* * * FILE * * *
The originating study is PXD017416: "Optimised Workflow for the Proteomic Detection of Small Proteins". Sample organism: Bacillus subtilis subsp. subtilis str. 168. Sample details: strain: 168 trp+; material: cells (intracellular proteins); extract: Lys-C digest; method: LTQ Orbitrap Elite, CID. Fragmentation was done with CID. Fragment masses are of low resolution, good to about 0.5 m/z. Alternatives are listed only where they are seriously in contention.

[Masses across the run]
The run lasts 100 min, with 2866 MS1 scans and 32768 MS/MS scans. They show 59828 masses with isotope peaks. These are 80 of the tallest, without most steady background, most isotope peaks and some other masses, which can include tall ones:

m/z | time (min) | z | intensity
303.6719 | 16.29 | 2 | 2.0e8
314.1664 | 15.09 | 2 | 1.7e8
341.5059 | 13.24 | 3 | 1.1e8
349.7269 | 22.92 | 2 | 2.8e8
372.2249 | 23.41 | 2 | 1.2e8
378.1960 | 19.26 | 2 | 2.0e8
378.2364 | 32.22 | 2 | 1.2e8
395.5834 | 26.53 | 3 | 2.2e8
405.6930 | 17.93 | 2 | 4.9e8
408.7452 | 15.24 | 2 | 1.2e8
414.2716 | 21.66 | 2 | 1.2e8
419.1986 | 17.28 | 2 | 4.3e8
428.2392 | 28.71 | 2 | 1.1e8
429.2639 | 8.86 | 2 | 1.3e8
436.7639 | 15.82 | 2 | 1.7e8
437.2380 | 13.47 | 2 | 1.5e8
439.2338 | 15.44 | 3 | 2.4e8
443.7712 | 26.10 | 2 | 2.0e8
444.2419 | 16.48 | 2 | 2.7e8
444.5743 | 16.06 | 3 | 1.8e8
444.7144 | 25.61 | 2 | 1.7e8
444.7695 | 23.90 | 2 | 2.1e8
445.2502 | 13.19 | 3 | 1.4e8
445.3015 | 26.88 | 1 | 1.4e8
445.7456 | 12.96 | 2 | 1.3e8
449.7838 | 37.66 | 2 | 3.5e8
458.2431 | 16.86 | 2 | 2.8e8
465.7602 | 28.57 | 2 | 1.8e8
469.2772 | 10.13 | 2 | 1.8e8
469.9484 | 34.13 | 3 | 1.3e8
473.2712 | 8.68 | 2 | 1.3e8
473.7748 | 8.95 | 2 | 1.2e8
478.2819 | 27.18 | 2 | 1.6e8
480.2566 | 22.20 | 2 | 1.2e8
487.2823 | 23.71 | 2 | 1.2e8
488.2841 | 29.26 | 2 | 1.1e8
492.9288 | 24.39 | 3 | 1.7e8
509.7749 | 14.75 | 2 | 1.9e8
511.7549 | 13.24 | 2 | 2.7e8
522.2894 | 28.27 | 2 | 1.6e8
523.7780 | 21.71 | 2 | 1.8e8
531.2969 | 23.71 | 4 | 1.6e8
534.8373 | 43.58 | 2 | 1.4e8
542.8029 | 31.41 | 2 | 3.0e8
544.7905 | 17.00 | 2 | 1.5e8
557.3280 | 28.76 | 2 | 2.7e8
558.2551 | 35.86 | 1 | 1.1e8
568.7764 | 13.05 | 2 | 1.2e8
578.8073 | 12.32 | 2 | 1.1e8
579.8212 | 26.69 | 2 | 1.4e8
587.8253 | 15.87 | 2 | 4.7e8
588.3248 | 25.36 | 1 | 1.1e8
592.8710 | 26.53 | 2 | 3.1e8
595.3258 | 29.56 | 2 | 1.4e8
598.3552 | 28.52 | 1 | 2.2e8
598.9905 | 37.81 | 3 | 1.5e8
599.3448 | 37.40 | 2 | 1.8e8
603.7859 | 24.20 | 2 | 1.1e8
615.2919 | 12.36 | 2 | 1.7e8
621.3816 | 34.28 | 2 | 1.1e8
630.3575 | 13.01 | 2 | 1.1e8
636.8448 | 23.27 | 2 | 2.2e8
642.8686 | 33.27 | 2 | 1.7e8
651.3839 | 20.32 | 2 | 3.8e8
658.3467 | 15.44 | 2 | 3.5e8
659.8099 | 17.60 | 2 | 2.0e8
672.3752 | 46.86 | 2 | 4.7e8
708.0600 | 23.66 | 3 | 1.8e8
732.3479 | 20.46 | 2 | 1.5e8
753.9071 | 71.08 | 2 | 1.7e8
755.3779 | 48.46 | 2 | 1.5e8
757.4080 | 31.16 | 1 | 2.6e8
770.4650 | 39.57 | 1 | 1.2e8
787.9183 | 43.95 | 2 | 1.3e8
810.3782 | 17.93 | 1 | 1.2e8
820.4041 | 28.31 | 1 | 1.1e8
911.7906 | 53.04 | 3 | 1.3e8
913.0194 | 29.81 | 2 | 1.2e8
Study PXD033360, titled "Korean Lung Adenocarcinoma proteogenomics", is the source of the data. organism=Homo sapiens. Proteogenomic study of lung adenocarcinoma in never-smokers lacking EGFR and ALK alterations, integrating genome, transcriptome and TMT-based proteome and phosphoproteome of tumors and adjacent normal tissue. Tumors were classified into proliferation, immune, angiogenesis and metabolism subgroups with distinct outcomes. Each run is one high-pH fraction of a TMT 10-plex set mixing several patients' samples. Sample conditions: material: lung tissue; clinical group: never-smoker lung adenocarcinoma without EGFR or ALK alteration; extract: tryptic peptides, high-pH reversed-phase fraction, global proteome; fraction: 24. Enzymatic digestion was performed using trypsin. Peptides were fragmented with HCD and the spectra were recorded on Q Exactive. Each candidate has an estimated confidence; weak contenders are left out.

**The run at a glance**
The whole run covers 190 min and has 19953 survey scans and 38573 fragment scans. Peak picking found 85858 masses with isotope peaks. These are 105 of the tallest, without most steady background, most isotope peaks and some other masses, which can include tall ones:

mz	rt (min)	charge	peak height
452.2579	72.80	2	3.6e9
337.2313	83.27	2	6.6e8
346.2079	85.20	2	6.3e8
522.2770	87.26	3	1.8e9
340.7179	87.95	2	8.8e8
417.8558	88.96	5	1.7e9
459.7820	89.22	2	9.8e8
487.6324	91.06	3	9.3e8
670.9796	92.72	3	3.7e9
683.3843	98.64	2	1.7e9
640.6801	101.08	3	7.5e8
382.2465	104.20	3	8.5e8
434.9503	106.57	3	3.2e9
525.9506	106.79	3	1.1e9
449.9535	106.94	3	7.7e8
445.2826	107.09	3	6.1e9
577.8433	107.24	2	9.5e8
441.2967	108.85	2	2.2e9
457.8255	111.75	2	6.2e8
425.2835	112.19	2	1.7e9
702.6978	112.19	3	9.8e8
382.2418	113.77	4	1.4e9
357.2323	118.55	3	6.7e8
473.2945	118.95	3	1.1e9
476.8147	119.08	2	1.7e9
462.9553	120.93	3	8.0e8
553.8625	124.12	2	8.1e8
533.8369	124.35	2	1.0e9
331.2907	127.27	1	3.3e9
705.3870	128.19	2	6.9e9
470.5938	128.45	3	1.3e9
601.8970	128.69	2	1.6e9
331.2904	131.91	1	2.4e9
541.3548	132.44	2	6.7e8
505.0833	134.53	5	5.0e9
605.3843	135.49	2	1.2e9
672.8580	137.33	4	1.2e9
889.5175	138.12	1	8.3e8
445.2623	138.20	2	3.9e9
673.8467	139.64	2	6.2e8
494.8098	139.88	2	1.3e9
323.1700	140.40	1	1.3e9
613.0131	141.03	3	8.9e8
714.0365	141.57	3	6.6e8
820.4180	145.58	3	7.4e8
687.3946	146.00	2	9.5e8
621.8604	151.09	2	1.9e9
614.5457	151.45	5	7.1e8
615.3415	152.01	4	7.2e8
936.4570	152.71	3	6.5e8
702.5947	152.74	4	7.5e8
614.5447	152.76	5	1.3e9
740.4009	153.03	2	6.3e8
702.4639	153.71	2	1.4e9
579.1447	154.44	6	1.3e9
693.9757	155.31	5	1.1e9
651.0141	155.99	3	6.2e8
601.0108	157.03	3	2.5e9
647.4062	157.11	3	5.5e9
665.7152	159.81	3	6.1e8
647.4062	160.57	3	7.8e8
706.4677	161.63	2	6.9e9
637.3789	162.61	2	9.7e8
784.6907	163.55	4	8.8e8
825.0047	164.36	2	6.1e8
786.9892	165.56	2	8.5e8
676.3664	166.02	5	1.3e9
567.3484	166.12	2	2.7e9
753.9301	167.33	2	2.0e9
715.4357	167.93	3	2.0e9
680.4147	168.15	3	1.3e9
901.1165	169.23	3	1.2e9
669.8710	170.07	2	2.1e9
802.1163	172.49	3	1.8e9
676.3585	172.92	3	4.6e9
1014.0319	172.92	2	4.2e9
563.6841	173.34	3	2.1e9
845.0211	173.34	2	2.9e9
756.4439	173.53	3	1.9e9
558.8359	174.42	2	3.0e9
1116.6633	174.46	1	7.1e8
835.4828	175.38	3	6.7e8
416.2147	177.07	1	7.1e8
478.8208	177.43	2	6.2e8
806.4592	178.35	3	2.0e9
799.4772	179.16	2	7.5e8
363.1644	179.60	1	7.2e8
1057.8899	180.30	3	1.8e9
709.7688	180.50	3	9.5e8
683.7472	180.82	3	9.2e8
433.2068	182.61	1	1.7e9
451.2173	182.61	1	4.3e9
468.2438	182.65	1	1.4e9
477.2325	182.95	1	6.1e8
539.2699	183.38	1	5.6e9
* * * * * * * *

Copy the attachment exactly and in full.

The originating study is PXD017416: "Optimised Workflow for the Proteomic Detection of Small Proteins". Sample organism: Bacillus subtilis subsp. subtilis str. 168. Sample details: strain: 168 trp+; material: cells (intracellular proteins); extract: Lys-C digest; method: LTQ Orbitrap Elite, CID. Fragmentation was done with CID. Fragment masses are of low resolution, good to about 0.5 m/z. Alternatives are listed only where they are seriously in contention.

[Masses across the run]
The run lasts 100 min, with 2866 MS1 scans and 32768 MS/MS scans. They show 59828 masses with isotope peaks. These are 80 of the tallest, without most steady background, most isotope peaks and some other masses, which can include tall ones:

m/z | time (min) | z | intensity
303.6719 | 16.29 | 2 | 2.0e8
314.1664 | 15.09 | 2 | 1.7e8
341.5059 | 13.24 | 3 | 1.1e8
349.7269 | 22.92 | 2 | 2.8e8
372.2249 | 23.41 | 2 | 1.2e8
378.1960 | 19.26 | 2 | 2.0e8
378.2364 | 32.22 | 2 | 1.2e8
395.5834 | 26.53 | 3 | 2.2e8
405.6930 | 17.93 | 2 | 4.9e8
408.7452 | 15.24 | 2 | 1.2e8
414.2716 | 21.66 | 2 | 1.2e8
419.1986 | 17.28 | 2 | 4.3e8
428.2392 | 28.71 | 2 | 1.1e8
429.2639 | 8.86 | 2 | 1.3e8
436.7639 | 15.82 | 2 | 1.7e8
437.2380 | 13.47 | 2 | 1.5e8
439.2338 | 15.44 | 3 | 2.4e8
443.7712 | 26.10 | 2 | 2.0e8
444.2419 | 16.48 | 2 | 2.7e8
444.5743 | 16.06 | 3 | 1.8e8
444.7144 | 25.61 | 2 | 1.7e8
444.7695 | 23.90 | 2 | 2.1e8
445.2502 | 13.19 | 3 | 1.4e8
445.3015 | 26.88 | 1 | 1.4e8
445.7456 | 12.96 | 2 | 1.3e8
449.7838 | 37.66 | 2 | 3.5e8
458.2431 | 16.86 | 2 | 2.8e8
465.7602 | 28.57 | 2 | 1.8e8
469.2772 | 10.13 | 2 | 1.8e8
469.9484 | 34.13 | 3 | 1.3e8
473.2712 | 8.68 | 2 | 1.3e8
473.7748 | 8.95 | 2 | 1.2e8
478.2819 | 27.18 | 2 | 1.6e8
480.2566 | 22.20 | 2 | 1.2e8
487.2823 | 23.71 | 2 | 1.2e8
488.2841 | 29.26 | 2 | 1.1e8
492.9288 | 24.39 | 3 | 1.7e8
509.7749 | 14.75 | 2 | 1.9e8
511.7549 | 13.24 | 2 | 2.7e8
522.2894 | 28.27 | 2 | 1.6e8
523.7780 | 21.71 | 2 | 1.8e8
531.2969 | 23.71 | 4 | 1.6e8
534.8373 | 43.58 | 2 | 1.4e8
542.8029 | 31.41 | 2 | 3.0e8
544.7905 | 17.00 | 2 | 1.5e8
557.3280 | 28.76 | 2 | 2.7e8
558.2551 | 35.86 | 1 | 1.1e8
568.7764 | 13.05 | 2 | 1.2e8
578.8073 | 12.32 | 2 | 1.1e8
579.8212 | 26.69 | 2 | 1.4e8
587.8253 | 15.87 | 2 | 4.7e8
588.3248 | 25.36 | 1 | 1.1e8
592.8710 | 26.53 | 2 | 3.1e8
595.3258 | 29.56 | 2 | 1.4e8
598.3552 | 28.52 | 1 | 2.2e8
598.9905 | 37.81 | 3 | 1.5e8
599.3448 | 37.40 | 2 | 1.8e8
603.7859 | 24.20 | 2 | 1.1e8
615.2919 | 12.36 | 2 | 1.7e8
621.3816 | 34.28 | 2 | 1.1e8
630.3575 | 13.01 | 2 | 1.1e8
636.8448 | 23.27 | 2 | 2.2e8
642.8686 | 33.27 | 2 | 1.7e8
651.3839 | 20.32 | 2 | 3.8e8
658.3467 | 15.44 | 2 | 3.5e8
659.8099 | 17.60 | 2 | 2.0e8
672.3752 | 46.86 | 2 | 4.7e8
708.0600 | 23.66 | 3 | 1.8e8
732.3479 | 20.46 | 2 | 1.5e8
753.9071 | 71.08 | 2 | 1.7e8
755.3779 | 48.46 | 2 | 1.5e8
757.4080 | 31.16 | 1 | 2.6e8
770.4650 | 39.57 | 1 | 1.2e8
787.9183 | 43.95 | 2 | 1.3e8
810.3782 | 17.93 | 1 | 1.2e8
820.4041 | 28.31 | 1 | 1.1e8
911.7906 | 53.04 | 3 | 1.3e8
913.0194 | 29.81 | 2 | 1.2e8
Study PXD033360, titled "Korean Lung Adenocarcinoma proteogenomics", is the source of the data. organism=Homo sapiens. Proteogenomic study of lung adenocarcinoma in never-smokers lacking EGFR and ALK alterations, integrating genome, transcriptome and TMT-based proteome and phosphoproteome of tumors and adjacent normal tissue. Tumors were classified into proliferation, immune, angiogenesis and metabolism subgroups with distinct outcomes. Each run is one high-pH fraction of a TMT 10-plex set mixing several patients' samples. Sample conditions: material: lung tissue; clinical group: never-smoker lung adenocarcinoma without EGFR or ALK alteration; extract: tryptic peptides, high-pH reversed-phase fraction, global proteome; fraction: 24. Enzymatic digestion was performed using trypsin. Peptides were fragmented with HCD and the spectra were recorded on Q Exactive. Each candidate has an estimated confidence; weak contenders are left out.

**The run at a glance**
The whole run covers 190 min and has 19953 survey scans and 38573 fragment scans. Peak picking found 85858 masses with isotope peaks. These are 105 of the tallest, without most steady background, most isotope peaks and some other masses, which can include tall ones:

mz	rt (min)	charge	peak height
452.2579	72.80	2	3.6e9
337.2313	83.27	2	6.6e8
346.2079	85.20	2	6.3e8
522.2770	87.26	3	1.8e9
340.7179	87.95	2	8.8e8
417.8558	88.96	5	1.7e9
459.7820	89.22	2	9.8e8
487.6324	91.06	3	9.3e8
670.9796	92.72	3	3.7e9
683.3843	98.64	2	1.7e9
640.6801	101.08	3	7.5e8
382.2465	104.20	3	8.5e8
434.9503	106.57	3	3.2e9
525.9506	106.79	3	1.1e9
449.9535	106.94	3	7.7e8
445.2826	107.09	3	6.1e9
577.8433	107.24	2	9.5e8
441.2967	108.85	2	2.2e9
457.8255	111.75	2	6.2e8
425.2835	112.19	2	1.7e9
702.6978	112.19	3	9.8e8
382.2418	113.77	4	1.4e9
357.2323	118.55	3	6.7e8
473.2945	118.95	3	1.1e9
476.8147	119.08	2	1.7e9
462.9553	120.93	3	8.0e8
553.8625	124.12	2	8.1e8
533.8369	124.35	2	1.0e9
331.2907	127.27	1	3.3e9
705.3870	128.19	2	6.9e9
470.5938	128.45	3	1.3e9
601.8970	128.69	2	1.6e9
331.2904	131.91	1	2.4e9
541.3548	132.44	2	6.7e8
505.0833	134.53	5	5.0e9
605.3843	135.49	2	1.2e9
672.8580	137.33	4	1.2e9
889.5175	138.12	1	8.3e8
445.2623	138.20	2	3.9e9
673.8467	139.64	2	6.2e8
494.8098	139.88	2	1.3e9
323.1700	140.40	1	1.3e9
613.0131	141.03	3	8.9e8
714.0365	141.57	3	6.6e8
820.4180	145.58	3	7.4e8
687.3946	146.00	2	9.5e8
621.8604	151.09	2	1.9e9
614.5457	151.45	5	7.1e8
615.3415	152.01	4	7.2e8
936.4570	152.71	3	6.5e8
702.5947	152.74	4	7.5e8
614.5447	152.76	5	1.3e9
740.4009	153.03	2	6.3e8
702.4639	153.71	2	1.4e9
579.1447	154.44	6	1.3e9
693.9757	155.31	5	1.1e9
651.0141	155.99	3	6.2e8
601.0108	157.03	3	2.5e9
647.4062	157.11	3	5.5e9
665.7152	159.81	3	6.1e8
647.4062	160.57	3	7.8e8
706.4677	161.63	2	6.9e9
637.3789	162.61	2	9.7e8
784.6907	163.55	4	8.8e8
825.0047	164.36	2	6.1e8
786.9892	165.56	2	8.5e8
676.3664	166.02	5	1.3e9
567.3484	166.12	2	2.7e9
753.9301	167.33	2	2.0e9
715.4357	167.93	3	2.0e9
680.4147	168.15	3	1.3e9
901.1165	169.23	3	1.2e9
669.8710	170.07	2	2.1e9
802.1163	172.49	3	1.8e9
676.3585	172.92	3	4.6e9
1014.0319	172.92	2	4.2e9
563.6841	173.34	3	2.1e9
845.0211	173.34	2	2.9e9
756.4439	173.53	3	1.9e9
558.8359	174.42	2	3.0e9
1116.6633	174.46	1	7.1e8
835.4828	175.38	3	6.7e8
416.2147	177.07	1	7.1e8
478.8208	177.43	2	6.2e8
806.4592	178.35	3	2.0e9
799.4772	179.16	2	7.5e8
363.1644	179.60	1	7.2e8
1057.8899	180.30	3	1.8e9
709.7688	180.50	3	9.5e8
683.7472	180.82	3	9.2e8
433.2068	182.61	1	1.7e9
451.2173	182.61	1	4.3e9
468.2438	182.65	1	1.4e9
477.2325	182.95	1	6.1e8
539.2699	183.38	1	5.6e9